|Ice on Lake Ontario|
Besides Sam doing what he actually went there to do, we got to see a few other things in Toronto. First of all we were flying into Pearson Airport, which as any good Rush fan can tell you, gives you the "YYZ" code on your luggage tag. So that was exciting and merited a text to my brothers promising to find a Rush museum if there was one and bring back some drumsticks from Neil Peart. (Sorry. Failed on all counts, more's the pity.)
Since Sebby is currently super into airplanes, I was taking lots of pictures for him. We saw some 747s in San Francisco, and even an Emirates A380 (both big exciting planes, apparently; I don't mean to know these things but I can't help it).
I had gotten babywearing advice from my friend Melissa, and borrowed a Moby wrap, since I knew there would be lots of walking around with Teddy. I watched YouTube tutorials of how to put it on until I finally got pretty good at it. People kept commenting on how effortlessly I donned it and carried Teddy, and I would say, modestly, "It's not as hard as it looks"—trying to imply that I'd been at it for years, thinking that made me look cool—and then Sam would say, "She just barely learned how!" thinking THAT made me look cool. Ha! Anyway, the wrap was great. It kept us both warm and I loved having a baby snuggled up on my chest.
I wasn't sure how it would be to fly with a six-week-old, but we were lucky! Theodore was so great. He liked flying (why shouldn't he; he was nursing most of the time!) and gave us lots of happy smiles, and slept when he wasn't smiling. Everyone in the world liked him. Of course.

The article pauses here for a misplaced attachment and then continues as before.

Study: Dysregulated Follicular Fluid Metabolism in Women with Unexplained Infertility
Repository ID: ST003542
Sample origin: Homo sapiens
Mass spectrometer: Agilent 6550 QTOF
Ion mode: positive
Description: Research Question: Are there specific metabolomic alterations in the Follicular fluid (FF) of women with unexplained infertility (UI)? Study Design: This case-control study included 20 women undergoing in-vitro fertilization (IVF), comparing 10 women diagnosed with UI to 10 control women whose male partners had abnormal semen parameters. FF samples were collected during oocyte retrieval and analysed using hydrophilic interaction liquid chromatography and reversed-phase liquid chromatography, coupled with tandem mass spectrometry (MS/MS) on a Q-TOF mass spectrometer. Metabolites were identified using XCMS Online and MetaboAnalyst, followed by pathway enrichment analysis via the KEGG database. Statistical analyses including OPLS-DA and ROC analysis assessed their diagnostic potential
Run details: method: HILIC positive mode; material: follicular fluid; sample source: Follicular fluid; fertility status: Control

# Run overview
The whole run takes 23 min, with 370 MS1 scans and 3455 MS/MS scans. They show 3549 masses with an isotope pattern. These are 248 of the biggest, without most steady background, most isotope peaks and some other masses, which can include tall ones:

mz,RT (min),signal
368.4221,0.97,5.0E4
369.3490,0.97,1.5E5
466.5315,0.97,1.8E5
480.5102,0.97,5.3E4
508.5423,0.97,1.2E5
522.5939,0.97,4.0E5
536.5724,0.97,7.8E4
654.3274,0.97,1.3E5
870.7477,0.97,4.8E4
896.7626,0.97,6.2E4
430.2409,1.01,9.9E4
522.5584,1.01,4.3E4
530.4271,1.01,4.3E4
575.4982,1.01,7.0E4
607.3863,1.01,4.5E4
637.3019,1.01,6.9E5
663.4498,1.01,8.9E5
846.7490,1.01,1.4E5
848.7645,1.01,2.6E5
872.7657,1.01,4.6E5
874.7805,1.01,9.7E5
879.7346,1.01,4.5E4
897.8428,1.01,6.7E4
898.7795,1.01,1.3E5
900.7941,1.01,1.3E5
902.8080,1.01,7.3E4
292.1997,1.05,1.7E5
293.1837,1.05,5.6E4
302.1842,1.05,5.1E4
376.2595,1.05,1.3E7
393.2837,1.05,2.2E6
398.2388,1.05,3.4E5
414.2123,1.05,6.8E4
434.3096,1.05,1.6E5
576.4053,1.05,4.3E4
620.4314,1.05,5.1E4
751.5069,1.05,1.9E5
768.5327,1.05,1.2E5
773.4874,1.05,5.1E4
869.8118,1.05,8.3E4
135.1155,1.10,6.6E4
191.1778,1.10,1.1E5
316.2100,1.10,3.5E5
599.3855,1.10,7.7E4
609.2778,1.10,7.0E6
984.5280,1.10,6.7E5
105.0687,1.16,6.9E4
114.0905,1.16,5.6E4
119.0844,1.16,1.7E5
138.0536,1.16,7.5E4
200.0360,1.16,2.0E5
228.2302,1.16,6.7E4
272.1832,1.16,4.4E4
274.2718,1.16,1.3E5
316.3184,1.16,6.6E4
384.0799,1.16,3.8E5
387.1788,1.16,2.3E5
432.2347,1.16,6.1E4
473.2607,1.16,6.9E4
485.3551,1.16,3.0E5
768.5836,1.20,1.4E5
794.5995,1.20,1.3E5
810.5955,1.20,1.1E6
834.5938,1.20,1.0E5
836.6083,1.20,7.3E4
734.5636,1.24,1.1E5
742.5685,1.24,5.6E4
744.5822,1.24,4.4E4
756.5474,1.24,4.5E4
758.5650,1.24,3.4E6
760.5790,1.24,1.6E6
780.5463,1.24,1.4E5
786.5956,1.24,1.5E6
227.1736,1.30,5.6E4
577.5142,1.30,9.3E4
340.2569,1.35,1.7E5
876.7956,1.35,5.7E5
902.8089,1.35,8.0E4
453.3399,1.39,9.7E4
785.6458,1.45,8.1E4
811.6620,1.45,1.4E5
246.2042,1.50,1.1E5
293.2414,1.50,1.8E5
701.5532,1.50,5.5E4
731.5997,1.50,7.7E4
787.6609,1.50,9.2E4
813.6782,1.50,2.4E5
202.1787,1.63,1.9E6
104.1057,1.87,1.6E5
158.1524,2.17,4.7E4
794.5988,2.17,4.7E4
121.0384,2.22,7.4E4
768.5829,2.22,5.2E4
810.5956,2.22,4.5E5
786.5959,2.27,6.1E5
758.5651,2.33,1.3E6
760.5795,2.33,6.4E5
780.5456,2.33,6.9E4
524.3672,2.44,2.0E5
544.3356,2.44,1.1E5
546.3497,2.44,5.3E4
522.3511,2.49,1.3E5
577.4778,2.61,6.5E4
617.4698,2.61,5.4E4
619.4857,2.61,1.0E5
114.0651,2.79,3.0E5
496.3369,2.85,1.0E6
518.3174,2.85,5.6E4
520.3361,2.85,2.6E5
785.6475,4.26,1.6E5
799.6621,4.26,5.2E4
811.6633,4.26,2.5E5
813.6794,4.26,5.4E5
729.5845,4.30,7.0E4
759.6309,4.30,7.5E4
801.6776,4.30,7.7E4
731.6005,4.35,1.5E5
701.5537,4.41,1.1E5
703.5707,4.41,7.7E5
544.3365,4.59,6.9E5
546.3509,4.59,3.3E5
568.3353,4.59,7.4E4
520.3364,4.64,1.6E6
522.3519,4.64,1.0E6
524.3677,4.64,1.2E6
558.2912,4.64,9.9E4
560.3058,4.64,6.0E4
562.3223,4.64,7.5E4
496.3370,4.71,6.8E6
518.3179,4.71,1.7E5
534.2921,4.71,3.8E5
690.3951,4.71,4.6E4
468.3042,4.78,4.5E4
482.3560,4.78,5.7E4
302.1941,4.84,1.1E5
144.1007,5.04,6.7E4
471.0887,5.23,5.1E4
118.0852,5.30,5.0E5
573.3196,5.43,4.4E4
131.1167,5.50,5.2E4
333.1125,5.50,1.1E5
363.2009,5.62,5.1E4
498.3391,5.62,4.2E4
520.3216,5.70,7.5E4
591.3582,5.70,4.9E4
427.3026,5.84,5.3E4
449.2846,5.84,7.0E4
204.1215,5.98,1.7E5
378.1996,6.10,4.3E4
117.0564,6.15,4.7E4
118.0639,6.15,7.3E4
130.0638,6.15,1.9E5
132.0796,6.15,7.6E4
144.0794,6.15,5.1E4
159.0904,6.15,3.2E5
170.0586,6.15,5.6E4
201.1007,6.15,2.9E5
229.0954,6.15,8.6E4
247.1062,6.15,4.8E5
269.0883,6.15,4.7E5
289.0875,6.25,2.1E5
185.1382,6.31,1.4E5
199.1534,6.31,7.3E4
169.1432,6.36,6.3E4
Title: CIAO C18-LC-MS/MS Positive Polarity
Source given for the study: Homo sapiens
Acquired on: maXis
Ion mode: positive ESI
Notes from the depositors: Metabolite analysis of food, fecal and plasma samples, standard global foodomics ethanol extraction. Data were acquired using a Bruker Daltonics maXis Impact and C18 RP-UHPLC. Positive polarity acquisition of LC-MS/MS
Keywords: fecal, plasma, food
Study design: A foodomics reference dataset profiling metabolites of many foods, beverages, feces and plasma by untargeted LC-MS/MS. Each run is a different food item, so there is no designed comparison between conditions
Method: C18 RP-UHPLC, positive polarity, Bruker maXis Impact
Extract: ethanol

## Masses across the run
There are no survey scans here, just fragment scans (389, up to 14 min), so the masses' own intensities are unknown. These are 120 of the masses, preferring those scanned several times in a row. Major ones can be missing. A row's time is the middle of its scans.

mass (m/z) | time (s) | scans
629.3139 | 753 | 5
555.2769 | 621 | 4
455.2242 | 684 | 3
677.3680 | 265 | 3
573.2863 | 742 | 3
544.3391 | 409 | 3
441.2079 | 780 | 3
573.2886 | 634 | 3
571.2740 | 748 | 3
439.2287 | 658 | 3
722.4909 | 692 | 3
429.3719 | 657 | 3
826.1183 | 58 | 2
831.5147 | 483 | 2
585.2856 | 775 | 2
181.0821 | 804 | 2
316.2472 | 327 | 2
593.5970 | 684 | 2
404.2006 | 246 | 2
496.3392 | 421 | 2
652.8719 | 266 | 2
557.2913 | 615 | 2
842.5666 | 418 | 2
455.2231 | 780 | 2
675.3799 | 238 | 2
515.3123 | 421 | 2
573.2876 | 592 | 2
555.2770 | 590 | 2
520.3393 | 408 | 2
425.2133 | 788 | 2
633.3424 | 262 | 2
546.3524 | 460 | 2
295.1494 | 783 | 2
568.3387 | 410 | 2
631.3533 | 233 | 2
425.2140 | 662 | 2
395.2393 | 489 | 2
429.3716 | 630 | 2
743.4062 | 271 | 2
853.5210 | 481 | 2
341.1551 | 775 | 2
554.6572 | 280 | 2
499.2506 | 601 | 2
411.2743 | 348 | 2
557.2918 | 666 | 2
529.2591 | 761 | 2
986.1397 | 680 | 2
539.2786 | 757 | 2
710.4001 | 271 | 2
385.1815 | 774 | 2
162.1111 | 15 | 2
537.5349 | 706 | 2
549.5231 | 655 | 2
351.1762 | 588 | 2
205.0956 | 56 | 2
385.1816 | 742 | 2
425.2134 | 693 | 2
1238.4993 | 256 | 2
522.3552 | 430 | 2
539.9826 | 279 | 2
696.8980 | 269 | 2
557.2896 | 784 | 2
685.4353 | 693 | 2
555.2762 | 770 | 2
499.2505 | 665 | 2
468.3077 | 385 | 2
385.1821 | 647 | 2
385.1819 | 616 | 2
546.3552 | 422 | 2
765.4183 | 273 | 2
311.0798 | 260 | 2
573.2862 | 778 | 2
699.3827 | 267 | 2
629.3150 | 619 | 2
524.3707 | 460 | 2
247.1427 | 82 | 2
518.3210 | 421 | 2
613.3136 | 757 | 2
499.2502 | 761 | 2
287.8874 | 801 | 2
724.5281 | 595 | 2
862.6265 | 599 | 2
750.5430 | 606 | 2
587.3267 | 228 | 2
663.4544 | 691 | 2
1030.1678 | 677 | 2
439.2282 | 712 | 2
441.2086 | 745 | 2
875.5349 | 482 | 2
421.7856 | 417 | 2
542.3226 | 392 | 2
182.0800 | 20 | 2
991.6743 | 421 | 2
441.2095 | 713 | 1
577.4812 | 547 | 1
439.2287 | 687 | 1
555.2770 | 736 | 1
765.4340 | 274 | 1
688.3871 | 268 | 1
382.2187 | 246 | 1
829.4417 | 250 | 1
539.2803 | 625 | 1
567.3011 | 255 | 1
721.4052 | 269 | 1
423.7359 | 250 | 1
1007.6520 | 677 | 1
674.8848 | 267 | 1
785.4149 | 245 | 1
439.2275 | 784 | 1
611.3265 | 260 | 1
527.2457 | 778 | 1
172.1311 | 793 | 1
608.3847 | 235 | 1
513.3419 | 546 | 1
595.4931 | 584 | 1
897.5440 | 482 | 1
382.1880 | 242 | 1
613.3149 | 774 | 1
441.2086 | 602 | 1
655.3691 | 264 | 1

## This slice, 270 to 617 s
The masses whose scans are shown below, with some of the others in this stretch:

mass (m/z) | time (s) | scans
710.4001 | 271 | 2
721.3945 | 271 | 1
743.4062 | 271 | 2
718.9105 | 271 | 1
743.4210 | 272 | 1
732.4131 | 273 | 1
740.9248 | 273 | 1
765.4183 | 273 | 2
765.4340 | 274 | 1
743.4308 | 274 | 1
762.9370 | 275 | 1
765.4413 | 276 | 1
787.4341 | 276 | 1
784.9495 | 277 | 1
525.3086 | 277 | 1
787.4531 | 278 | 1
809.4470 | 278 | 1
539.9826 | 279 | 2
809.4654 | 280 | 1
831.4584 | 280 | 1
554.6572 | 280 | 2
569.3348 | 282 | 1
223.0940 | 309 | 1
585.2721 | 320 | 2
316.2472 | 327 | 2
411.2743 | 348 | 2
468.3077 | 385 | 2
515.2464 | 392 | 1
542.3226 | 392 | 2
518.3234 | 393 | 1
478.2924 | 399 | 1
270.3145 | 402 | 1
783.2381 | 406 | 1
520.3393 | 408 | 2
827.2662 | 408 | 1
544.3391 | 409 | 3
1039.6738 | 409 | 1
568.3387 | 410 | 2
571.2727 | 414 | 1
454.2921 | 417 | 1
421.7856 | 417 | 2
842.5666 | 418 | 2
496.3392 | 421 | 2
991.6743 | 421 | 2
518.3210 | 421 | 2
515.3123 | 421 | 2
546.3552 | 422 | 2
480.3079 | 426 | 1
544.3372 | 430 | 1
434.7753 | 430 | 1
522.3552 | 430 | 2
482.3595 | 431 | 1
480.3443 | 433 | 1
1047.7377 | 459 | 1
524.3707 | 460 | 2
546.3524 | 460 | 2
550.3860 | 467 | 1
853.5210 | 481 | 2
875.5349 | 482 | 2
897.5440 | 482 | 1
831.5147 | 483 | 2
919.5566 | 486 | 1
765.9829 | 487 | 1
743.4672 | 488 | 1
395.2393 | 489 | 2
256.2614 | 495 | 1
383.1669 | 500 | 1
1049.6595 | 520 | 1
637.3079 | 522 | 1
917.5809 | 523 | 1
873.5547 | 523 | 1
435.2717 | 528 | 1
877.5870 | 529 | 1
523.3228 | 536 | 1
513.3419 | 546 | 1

On our way home, we found time to eat some poutine at one of the airport restaurants, and it was so good. I make poutine at home sometimes (using cheese curds, usually), but there's nothing quite like the real thing. Mmmm. (Poutine, I suppose I should explain, is french fries with cheese and gravy on top. My brother, who served his LDS mission in Montreal, introduced me to it. And my dear friend Rachael lives in Canada too, so I've also had it when visiting her.)
But I'm getting ahead of myself. Our hotel room looked out on Lake Ontario, and the harbor (or harbour, as the Canadians would have it) was covered with all these little jagged sheets of ice. They were constantly shifting around—not fast enough for you to see them moving, but so that after you'd looked away for awhile, they'd have formed new patterns and have new channels of water through them. At every time of day the light caught the ice differently, and it was so beautiful! I couldn't stop looking out the window.